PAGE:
calcium carbonate presently drawing from the marine DIC pool (Graham et al., 2010). The most negative A14C value reported in the Gulf of Mexico is -572%<, (Goni et al., 1997; Ruttenberg and Goni, 1997), still far more enriched in 14C than petroleum (-1000%<>). However, such a value can be potentially indicative of admixture of 14C-depleted carbon from older reservoirs below the sediment surface, from land via terrigenous sediment, or from natural seepage of petroleum.

Post-DWH spill measurements from 7 sites do not approach the quantity of data available before the spill, but they do offer a case study for how new data can be used with our compilation. Coretop samples from the top 1 cm of sediment measured for PAHs (without perylene, a biogenic and pyrogenic PAH) ranged between 282 and 635 ng/g dry weight (dw) of sediment, with an average of 447 (1s = 104) ng/g dw (Table 1). Normalizing for organic matter content (%OC) rather than dry weight of the sediment results in a mean of 30,120 (1s=8440) ng/g OC. The locations of different values of PAHs within the sediments were not strongly correlated with the distance from the DWH wellhead (Fig. 5). Stable carbon isotope values measured in the sediments ranged between - 23%<> and - 21%t>, with an average of -22.0%c (1s=0.62%c). Values from the shelf and Mississippi Canyon average - 22.2%c PDB (1s=0.5%t>) and values from the open Gulf of Mexico average - 21.7%« PDB (1s=0.6%4 On average, samples were 1.14%« 13C-depleted with respect to shelf and open Gulf of Mexico isotope values measured before 2010. Correlation between PAHs (normalized to %OC) and departure from these canonical means of 513C are shown in Fig. 6. All measured values from coretops are shown in Table 1.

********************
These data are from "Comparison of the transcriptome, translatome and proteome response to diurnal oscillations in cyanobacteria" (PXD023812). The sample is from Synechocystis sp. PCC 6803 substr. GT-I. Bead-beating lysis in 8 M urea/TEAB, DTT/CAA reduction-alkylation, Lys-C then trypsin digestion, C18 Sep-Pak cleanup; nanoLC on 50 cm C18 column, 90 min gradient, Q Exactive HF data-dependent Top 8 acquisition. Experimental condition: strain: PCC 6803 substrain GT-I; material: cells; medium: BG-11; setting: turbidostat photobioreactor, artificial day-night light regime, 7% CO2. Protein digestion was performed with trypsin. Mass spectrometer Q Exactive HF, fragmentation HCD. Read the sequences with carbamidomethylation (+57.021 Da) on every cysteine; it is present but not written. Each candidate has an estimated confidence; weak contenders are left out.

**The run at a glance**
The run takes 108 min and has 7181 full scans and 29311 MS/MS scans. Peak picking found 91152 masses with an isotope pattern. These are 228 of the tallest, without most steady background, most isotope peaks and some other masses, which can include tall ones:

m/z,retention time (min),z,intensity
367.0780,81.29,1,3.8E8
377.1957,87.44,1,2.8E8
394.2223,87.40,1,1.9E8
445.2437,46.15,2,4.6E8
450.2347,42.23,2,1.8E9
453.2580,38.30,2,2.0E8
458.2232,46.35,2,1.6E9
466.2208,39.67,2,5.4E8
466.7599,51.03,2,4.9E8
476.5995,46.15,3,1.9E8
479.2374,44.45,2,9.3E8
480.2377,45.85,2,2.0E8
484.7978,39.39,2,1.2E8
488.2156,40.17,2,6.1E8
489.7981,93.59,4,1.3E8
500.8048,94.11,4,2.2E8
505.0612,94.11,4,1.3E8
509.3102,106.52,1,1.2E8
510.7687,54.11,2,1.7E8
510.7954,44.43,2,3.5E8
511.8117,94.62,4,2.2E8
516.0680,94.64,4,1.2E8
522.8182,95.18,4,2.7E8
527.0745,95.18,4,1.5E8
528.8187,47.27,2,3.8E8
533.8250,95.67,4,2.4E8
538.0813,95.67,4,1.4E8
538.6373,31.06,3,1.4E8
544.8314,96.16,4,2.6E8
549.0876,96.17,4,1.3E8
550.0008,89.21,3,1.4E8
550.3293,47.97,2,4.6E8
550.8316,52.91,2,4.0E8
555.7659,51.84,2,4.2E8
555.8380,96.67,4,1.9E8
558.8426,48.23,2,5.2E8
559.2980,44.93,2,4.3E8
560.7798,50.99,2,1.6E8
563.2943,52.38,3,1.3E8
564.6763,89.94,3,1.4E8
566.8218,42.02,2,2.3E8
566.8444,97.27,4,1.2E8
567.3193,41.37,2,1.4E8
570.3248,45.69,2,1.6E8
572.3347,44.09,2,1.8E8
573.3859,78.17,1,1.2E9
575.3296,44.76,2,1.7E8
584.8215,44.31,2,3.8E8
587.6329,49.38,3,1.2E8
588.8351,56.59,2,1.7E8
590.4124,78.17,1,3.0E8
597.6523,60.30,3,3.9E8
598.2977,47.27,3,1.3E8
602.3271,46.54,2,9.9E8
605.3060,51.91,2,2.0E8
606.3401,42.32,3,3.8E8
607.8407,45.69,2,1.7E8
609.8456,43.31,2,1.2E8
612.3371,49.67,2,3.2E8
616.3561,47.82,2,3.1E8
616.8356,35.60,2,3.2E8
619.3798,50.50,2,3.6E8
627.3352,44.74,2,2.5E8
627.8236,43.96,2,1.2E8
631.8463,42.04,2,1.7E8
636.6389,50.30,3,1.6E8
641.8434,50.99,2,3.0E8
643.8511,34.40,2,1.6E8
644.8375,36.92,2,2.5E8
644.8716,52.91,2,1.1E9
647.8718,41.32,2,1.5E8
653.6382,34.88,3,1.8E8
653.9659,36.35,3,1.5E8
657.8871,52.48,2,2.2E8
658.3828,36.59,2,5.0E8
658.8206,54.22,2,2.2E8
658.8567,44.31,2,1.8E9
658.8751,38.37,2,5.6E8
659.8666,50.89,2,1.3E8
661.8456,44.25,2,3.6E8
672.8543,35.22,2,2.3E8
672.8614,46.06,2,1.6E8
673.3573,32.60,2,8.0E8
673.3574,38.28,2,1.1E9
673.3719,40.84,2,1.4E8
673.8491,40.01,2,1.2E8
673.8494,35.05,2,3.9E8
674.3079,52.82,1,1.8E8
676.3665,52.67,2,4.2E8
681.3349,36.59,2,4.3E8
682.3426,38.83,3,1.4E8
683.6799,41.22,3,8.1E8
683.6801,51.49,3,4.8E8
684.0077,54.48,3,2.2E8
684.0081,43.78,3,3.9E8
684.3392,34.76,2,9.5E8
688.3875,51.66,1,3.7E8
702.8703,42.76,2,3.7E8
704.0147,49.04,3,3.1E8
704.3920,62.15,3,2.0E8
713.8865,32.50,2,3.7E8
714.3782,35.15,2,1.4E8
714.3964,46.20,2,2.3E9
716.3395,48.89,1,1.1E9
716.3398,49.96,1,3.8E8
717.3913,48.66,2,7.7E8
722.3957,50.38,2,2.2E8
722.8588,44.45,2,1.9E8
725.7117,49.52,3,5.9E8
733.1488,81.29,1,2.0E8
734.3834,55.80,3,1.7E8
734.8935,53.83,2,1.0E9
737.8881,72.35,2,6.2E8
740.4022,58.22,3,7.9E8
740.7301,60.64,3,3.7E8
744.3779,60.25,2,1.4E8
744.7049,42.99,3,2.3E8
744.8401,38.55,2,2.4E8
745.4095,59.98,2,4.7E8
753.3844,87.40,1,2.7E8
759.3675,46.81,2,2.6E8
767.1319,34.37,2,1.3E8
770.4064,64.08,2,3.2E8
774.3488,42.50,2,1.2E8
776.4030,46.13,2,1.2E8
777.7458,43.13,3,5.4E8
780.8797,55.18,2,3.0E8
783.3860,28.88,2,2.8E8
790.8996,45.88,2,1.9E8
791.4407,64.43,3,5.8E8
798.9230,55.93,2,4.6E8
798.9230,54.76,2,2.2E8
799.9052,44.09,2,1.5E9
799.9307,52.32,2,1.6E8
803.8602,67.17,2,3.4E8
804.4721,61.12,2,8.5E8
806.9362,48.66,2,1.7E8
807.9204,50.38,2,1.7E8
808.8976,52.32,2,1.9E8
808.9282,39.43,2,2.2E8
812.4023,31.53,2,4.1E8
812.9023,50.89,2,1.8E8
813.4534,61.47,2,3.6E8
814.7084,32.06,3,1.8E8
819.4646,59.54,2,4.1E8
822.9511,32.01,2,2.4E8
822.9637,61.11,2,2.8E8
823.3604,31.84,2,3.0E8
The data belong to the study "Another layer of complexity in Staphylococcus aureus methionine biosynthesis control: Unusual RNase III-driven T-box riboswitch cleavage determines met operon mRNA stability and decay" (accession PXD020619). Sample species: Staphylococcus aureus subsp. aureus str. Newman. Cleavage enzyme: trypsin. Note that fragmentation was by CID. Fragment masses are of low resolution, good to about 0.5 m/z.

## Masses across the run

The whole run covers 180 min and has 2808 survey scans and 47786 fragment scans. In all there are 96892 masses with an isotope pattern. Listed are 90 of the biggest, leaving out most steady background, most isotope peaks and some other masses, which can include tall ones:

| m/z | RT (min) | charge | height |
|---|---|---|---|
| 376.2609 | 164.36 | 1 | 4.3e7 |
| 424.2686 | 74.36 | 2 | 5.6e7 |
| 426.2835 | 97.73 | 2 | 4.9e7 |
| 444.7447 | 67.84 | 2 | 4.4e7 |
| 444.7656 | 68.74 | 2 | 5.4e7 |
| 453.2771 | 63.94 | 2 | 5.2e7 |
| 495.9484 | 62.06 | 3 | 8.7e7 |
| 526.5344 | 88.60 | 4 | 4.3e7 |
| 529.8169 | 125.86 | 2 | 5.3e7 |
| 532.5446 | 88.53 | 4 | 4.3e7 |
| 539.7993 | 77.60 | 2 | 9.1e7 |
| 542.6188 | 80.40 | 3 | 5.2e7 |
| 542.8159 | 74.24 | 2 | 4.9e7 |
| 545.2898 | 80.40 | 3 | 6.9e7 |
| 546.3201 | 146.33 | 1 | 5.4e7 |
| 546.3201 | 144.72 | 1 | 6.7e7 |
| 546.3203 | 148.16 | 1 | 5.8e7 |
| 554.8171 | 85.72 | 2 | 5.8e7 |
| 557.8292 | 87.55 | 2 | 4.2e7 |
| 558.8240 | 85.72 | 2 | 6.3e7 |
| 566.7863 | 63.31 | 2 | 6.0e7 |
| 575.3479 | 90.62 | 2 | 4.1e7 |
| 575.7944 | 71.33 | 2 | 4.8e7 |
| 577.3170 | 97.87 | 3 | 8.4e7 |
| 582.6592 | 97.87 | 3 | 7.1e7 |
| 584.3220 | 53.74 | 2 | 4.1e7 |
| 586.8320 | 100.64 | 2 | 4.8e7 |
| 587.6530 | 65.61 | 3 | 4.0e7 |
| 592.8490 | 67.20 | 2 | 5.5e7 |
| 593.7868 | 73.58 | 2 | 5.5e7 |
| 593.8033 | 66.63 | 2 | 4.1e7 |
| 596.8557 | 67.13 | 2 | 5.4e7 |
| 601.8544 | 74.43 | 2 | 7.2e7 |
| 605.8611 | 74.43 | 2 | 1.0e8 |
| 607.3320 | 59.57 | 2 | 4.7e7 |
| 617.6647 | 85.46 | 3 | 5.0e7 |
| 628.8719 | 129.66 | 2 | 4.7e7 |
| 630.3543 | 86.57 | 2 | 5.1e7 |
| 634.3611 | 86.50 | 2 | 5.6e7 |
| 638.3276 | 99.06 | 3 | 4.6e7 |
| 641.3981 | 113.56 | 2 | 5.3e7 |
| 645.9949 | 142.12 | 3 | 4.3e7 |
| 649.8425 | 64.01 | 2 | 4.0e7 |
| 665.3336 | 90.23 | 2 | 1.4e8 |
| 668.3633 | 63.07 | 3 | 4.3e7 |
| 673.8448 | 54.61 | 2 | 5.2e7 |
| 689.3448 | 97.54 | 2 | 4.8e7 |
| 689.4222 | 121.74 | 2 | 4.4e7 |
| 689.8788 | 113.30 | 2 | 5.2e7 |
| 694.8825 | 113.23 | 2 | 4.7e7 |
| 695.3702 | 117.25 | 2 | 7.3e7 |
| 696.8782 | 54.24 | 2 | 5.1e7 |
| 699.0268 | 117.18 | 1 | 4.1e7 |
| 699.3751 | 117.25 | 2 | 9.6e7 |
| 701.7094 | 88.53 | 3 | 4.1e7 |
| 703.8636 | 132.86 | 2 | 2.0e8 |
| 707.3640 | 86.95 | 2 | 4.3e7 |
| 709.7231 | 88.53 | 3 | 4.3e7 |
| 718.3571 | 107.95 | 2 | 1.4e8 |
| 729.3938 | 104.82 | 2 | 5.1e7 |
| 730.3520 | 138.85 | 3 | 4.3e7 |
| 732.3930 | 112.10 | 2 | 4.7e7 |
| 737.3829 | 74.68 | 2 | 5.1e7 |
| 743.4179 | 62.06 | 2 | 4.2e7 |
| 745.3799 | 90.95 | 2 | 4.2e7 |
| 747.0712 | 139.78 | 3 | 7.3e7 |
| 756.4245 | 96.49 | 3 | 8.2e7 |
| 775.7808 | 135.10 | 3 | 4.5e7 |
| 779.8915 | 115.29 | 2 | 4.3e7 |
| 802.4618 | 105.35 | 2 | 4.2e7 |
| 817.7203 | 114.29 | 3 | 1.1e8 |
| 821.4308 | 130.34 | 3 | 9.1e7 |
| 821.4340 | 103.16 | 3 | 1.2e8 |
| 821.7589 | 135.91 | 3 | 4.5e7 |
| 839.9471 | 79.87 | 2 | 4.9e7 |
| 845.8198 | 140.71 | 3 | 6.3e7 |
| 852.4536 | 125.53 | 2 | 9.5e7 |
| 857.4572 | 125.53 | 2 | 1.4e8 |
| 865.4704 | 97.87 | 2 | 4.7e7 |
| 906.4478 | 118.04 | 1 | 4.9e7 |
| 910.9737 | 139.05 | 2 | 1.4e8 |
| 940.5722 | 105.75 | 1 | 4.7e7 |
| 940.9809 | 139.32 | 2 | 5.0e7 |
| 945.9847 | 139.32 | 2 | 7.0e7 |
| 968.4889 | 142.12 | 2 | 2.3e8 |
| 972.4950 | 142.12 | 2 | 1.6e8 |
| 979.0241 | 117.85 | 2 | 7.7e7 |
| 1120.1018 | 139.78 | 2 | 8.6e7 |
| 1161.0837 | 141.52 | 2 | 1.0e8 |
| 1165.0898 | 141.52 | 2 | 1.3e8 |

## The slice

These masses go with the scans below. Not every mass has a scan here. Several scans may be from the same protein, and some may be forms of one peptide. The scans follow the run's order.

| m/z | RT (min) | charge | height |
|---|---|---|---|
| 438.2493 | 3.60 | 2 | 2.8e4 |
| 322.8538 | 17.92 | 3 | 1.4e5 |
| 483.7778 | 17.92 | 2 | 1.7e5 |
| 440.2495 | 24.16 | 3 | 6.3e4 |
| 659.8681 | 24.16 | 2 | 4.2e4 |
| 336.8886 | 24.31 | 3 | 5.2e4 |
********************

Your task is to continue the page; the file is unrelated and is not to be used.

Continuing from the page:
4. Discussion

Previous investigations of 513Csom showed evidence of the influence of coastal and estuarine outflows on isotope composition of the sedimentary organic material (Gearing et al., 1977; Goñi et al., 1997; Sackett and Thompson, 1963); however the Mississippi and Atchafalaya outflows do not display the most depleted carbon isotope ratios (Fig. 1B). Initial investigations into the distribution of 513CSOM (Gearing et al., 1977; Sackett and Thompson, 1963) contained data from inland rivers and estuaries along the Gulf coast, but those points could not be included in this data compilation. Still, consulting these data sets as originally plotted is useful for understanding variability in the northern Gulf of Mexico. The inland, largely freshwater data show evidence of admixture of C3 terrigenous organic matter along the northern Gulf of Mexico coast, with more depleted carbon isotope ratios (-26%c to -24%c PDB) than the average values from shelf and offshore measurements prior to 2010 (Gearing et al., 1977; Sackett and Thompson, 1963). Values from sites adjacent to the coasts of southern Texas and Mexico west of the Yucatán Peninsula (Bay of Campéche) showed admixture of 13C-enriched C4 vegetation (-18%<> to - 12%í> PDB) to the north and more C3 vegetation (-23%c to - 22%c PDB) to the south. Despite the potential for a land-sea gradient of carbon isotope ratios from these terrestrial vegetation endmembers, measurements display a tendency to approach open-ocean values of 513CSOM in rather short distances over the shelf and the gradient in the data is not readily visible on a regional spatial scale (Fig. 4). Shelf data, however, do converge toward marine values further from the coast (Fig. 3).

B.E. Rosenheim et al. / Deep-Sea Research III (I

rô 300

(A) A □ _____□

Shelf: ■ PAH(ng/g) = 161A5"C + 494, r2 = 0 88 Open GoM: PAH(ng/g) = -145A6'3C + 283, r2 = 0.77 All sites: PAH(ng/g) = -65.7A613C + 383, r2 = 0.20

Shelf: PAH(ng/gOC) = -19276A8,3C + 22357 r2 = 0.98, p = 0.09 □

Open GoM: PAH(ng/gOC) = -10019A5,3C + 15865 r2 = 0.96, p = 0.02